Tuesday, 23 July 2019

How crypto regulation could make or break global economies

Governments around the world are finally loosening their restrictions on cryptocurrencies... The latest is Thailand in Southeast Asia.

Last month, the country's Securities and Exchange Commission (SEC) said people can use four cryptocurrencies - bitcoin, Ethereum, XRP and Stellar Lumens - to invest in initial coin offerings (ICOs). ICOs are like initial public offerings (IPOs) of stock.

The country's also setting up a government-regulated portal where companies can issue ICOs.

In short, Thailand is treating cryptocurrencies as a part of its core financial infrastructure. That's a big step. (Though Thailand... like most of the world... still doesn't recognize cryptos as "legal tender". That means businesses and individuals can't be required to accept it if offered as a payment of debt. But they're not prohibited from accepting it.)

I believe other countries will soon follow Thailand's lead. And as cryptos get more integrated with the financial system, we'll see a torrent of new money flow into the ecosystem - which could send the prices of cryptos soaring.

Four government-approved cryptos

Thailand's SEC chose bitcoin, Ethereum, XRP and Stellar Lumens out of the thousands of cryptos that are actively trading because they all meet their standards for liquidity and "decentralization". That means there's evidence that the cryptos run on a global network of computers, and it's clear that no single person, company or government could control or manipulate each crypto.

Bitcoin is the world's most valuable and widely traded cryptocurrency. It's fully decentralized. And more than US$1 billion in bitcoin changes hands every day.

Ethereum is the world's leading smart contract blockchain (smart contracts are computer programs that can execute transactions without human involvement). Ethereum's ETH is the most popular utility token on the market. Ethereum is also highly decentralized, and the second most valuable crypto by market cap.

XRP, the third-largest crypto, functions as part of a new payment standard for international bank transactions. XRP isn't fully decentralized in the way that bitcoin and Ethereum are. But Ripple, the organization that created XRP, only controls 7 percent of the network - that was decentralized enough to meet Thailand's standards.

Stellar Lumens is a bit of an outlier among these four. It's the ninth-largest crypto by market cap. But Stellar's blockchain has drawn the attention of international partners, such as International Business Machines (IBM), as a technology for cross-border money transfers. Stellar's network also isn't fully decentralized. But similarly to bitcoin and Ethereum, anyone can validate transactions by running the software that operates nodes on the network. IBM, for example, operates seven nodes of its own.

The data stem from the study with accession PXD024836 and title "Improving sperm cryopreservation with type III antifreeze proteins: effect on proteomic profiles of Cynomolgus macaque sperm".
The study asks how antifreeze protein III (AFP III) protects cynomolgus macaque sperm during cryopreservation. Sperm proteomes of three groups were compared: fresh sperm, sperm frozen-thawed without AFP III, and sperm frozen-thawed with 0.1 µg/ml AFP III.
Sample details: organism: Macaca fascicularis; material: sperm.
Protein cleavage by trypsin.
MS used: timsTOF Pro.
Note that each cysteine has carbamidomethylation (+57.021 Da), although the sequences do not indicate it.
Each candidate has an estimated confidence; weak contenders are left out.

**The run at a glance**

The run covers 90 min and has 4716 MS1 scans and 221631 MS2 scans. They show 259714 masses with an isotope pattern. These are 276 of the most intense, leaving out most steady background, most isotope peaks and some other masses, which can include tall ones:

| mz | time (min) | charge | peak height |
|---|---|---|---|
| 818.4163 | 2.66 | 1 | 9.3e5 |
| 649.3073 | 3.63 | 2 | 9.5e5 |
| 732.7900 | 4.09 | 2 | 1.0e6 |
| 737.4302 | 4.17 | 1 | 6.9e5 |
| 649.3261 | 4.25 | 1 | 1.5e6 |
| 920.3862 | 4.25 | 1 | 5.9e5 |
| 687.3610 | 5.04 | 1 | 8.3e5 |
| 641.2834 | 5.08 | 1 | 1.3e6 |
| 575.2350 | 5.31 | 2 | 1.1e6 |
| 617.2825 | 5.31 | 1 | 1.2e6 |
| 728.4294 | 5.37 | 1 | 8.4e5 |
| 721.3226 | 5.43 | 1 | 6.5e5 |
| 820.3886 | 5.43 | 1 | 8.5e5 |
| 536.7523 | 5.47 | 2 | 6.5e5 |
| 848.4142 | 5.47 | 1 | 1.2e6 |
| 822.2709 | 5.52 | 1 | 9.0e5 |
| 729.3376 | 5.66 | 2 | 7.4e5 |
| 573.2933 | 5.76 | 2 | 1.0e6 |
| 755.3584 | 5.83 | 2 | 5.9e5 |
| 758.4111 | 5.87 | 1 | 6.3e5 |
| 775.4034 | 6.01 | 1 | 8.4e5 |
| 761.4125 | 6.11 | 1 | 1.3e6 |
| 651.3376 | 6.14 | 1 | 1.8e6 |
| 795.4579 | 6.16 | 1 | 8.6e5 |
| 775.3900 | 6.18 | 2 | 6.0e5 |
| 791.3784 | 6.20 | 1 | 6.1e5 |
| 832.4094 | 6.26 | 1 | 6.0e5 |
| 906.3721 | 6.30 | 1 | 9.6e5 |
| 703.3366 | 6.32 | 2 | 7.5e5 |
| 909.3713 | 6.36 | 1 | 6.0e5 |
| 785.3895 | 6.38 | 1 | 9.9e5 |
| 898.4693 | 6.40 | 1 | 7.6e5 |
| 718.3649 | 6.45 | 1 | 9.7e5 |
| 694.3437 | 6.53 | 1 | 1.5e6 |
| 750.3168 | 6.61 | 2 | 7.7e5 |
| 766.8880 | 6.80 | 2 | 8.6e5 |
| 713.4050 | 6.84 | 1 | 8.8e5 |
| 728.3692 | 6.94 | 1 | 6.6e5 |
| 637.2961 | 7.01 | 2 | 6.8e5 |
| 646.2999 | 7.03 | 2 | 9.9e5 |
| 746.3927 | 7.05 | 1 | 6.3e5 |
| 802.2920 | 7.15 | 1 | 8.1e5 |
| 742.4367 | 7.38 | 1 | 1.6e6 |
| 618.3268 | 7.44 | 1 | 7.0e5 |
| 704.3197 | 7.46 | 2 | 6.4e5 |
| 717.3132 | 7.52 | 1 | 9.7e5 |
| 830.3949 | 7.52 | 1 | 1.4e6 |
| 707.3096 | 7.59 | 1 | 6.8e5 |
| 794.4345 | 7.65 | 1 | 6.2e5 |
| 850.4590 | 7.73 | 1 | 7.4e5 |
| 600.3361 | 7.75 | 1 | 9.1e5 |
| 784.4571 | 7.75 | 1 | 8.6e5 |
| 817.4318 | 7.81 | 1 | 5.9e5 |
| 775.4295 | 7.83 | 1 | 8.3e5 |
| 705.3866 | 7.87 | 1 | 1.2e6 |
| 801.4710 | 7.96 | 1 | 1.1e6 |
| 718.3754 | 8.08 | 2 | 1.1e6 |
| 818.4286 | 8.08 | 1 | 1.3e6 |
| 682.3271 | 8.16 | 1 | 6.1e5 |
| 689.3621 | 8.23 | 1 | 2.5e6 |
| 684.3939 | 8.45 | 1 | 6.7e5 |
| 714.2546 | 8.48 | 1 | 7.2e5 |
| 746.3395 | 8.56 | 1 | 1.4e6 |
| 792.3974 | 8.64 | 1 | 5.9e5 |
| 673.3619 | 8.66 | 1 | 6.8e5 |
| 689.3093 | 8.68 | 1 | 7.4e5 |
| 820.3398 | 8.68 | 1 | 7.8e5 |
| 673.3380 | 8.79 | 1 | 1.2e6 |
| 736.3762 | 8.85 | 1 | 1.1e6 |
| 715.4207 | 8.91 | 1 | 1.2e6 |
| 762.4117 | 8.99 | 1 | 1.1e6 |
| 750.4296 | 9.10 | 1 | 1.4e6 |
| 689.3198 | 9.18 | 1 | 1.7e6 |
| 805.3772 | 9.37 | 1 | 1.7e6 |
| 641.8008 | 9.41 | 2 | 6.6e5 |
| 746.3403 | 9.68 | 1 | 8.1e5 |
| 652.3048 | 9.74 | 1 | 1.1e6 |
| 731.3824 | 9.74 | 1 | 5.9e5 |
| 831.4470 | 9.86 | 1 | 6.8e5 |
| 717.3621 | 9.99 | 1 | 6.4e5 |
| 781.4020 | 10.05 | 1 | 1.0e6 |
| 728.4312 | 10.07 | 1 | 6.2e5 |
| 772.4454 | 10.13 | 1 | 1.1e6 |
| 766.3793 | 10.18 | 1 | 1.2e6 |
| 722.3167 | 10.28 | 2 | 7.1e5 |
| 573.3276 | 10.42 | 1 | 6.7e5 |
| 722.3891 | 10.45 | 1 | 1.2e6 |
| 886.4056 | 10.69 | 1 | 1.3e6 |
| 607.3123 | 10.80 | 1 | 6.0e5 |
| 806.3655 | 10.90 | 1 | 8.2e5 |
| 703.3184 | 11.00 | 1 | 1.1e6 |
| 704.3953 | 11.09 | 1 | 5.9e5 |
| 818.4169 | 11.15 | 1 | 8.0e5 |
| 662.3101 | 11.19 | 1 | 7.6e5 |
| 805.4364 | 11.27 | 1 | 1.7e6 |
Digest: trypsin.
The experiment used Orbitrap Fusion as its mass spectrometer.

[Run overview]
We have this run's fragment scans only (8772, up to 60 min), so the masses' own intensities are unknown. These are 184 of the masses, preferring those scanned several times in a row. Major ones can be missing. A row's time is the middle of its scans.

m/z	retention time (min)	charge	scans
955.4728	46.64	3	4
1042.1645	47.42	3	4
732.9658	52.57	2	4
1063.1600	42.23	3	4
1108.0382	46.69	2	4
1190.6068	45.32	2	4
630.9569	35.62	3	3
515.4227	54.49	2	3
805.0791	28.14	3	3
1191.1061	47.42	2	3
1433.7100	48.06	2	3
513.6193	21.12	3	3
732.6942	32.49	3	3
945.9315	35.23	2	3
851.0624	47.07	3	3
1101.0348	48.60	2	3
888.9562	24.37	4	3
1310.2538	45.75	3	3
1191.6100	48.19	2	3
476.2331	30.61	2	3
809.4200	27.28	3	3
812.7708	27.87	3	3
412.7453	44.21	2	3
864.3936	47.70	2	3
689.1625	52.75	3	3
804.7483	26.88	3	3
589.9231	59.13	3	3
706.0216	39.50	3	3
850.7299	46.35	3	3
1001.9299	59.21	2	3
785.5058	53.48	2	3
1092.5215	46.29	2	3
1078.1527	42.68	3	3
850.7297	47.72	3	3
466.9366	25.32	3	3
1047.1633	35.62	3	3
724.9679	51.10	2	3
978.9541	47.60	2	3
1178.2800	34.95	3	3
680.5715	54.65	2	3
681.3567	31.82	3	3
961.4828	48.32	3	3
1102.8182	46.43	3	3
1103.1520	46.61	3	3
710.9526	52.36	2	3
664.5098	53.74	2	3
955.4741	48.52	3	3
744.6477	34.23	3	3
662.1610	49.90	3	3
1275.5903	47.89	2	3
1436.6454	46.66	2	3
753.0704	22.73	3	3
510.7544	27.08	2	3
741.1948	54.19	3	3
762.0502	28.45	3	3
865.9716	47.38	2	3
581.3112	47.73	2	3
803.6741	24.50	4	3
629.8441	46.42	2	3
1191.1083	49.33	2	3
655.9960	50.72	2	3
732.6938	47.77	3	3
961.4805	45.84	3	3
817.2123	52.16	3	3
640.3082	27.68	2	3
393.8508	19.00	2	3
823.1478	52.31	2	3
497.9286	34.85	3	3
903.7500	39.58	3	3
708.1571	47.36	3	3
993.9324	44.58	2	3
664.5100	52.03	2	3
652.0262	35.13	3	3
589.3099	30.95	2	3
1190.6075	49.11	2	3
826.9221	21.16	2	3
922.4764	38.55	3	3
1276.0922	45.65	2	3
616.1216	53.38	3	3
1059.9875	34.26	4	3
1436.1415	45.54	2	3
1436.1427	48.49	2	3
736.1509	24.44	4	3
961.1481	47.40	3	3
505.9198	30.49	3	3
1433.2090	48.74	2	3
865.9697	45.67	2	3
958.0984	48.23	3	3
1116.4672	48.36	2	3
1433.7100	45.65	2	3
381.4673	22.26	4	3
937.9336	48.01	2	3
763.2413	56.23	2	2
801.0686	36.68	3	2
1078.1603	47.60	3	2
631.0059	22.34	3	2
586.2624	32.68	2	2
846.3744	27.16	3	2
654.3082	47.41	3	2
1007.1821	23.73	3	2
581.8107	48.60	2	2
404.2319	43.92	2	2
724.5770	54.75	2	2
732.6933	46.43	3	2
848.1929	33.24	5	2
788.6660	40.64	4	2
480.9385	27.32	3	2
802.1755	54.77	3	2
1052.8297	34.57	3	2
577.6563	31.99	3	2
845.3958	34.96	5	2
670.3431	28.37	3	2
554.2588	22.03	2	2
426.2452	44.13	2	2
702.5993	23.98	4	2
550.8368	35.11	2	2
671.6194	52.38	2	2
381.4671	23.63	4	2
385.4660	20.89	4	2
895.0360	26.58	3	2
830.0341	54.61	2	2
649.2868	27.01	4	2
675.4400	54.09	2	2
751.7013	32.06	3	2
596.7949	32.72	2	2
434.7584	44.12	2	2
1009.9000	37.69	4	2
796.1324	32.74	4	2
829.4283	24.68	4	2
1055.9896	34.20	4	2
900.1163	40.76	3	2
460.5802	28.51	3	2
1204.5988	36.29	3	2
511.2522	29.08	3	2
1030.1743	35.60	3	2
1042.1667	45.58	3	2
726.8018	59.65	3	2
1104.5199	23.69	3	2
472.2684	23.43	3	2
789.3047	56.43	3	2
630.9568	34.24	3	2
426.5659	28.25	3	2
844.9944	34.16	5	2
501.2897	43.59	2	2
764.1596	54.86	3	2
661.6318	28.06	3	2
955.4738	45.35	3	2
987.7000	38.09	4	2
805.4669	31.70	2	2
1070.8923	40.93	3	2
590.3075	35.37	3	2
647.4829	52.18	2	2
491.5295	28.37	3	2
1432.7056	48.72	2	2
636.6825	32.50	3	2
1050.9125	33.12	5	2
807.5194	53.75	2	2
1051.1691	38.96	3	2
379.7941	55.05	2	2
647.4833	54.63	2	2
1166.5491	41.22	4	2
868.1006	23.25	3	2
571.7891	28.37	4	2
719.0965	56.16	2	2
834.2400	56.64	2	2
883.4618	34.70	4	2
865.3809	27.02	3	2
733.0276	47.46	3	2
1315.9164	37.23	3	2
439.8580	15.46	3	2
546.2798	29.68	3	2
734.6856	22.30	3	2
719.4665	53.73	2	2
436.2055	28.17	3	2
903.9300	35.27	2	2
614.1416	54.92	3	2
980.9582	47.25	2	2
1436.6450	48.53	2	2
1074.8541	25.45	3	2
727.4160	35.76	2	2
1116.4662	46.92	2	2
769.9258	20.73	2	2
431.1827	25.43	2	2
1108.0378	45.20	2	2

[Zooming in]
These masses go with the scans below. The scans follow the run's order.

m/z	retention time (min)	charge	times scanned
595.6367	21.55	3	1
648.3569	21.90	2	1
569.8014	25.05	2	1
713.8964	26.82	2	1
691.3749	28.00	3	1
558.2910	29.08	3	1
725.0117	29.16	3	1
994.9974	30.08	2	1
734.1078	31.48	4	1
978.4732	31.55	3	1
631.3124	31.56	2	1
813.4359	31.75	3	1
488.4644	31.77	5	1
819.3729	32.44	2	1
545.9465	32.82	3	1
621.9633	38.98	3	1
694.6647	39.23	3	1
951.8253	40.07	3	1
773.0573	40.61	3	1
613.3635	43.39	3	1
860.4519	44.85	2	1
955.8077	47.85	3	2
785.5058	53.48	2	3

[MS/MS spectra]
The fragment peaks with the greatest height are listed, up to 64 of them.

These metrics - liquidity and decentralization - will likely be the gold standard for governments moving forward.

Why Thailand matters

Thailand's regulatory changes mirror what we're seeing around the world. Some countries have created crypto-friendly legislation like Thailand, while others have chosen to over-regulate the industry - to the detriment of the development of crypto industries in those countries.

For example, in 2013, China was surprisingly progressive. It welcomed crypto companies and created the world's first rules around bitcoin and blockchain - the technology behind bitcoin. China has tightened those rules over time. Today, it has a pro-blockchain/anti-crypto stance.

But as the Chinese say, you can't have both the fish and the bear's paw.

China's rapidly changing stance has created a lot of confusion and contradictions surrounding cryptocurrencies, specifically bitcoin. While citizens can own them, they can't exchange cryptos for real money. That means they can operate crypto miners (for now) - the powerful computers that secure the bitcoin network in exchange for a reward - but they can't swap those rewards for fiat money.

In response, big Chinese crypto mining companies have simply moved offshore.

Banking institutions and their employees in China are also banned from engaging in bitcoin-related business. So the Chinese crypto exchanges moved offshore, too. Both groups took tax revenues, intellectual property, entrepreneurs and innovative technology with them. I believe China's going to want that back one day, so it may change its rules again.

Meanwhile, Japan was one of the first countries to legally recognize bitcoin as a means of payment. That's helped it become one of the world's largest crypto markets.

Japan's annual crypto transactions are now approaching US$100 billion a year and nearly 3.5 million citizens trade cryptocurrencies there.

In short, crypto regulation can attract new investment or drive it away.

And countries that have been reluctant to allow or encourage cryptos could soon model themselves after Thailand. I think it bodes very well for the industry's growth in the years to come.


source: stansberrypacific..com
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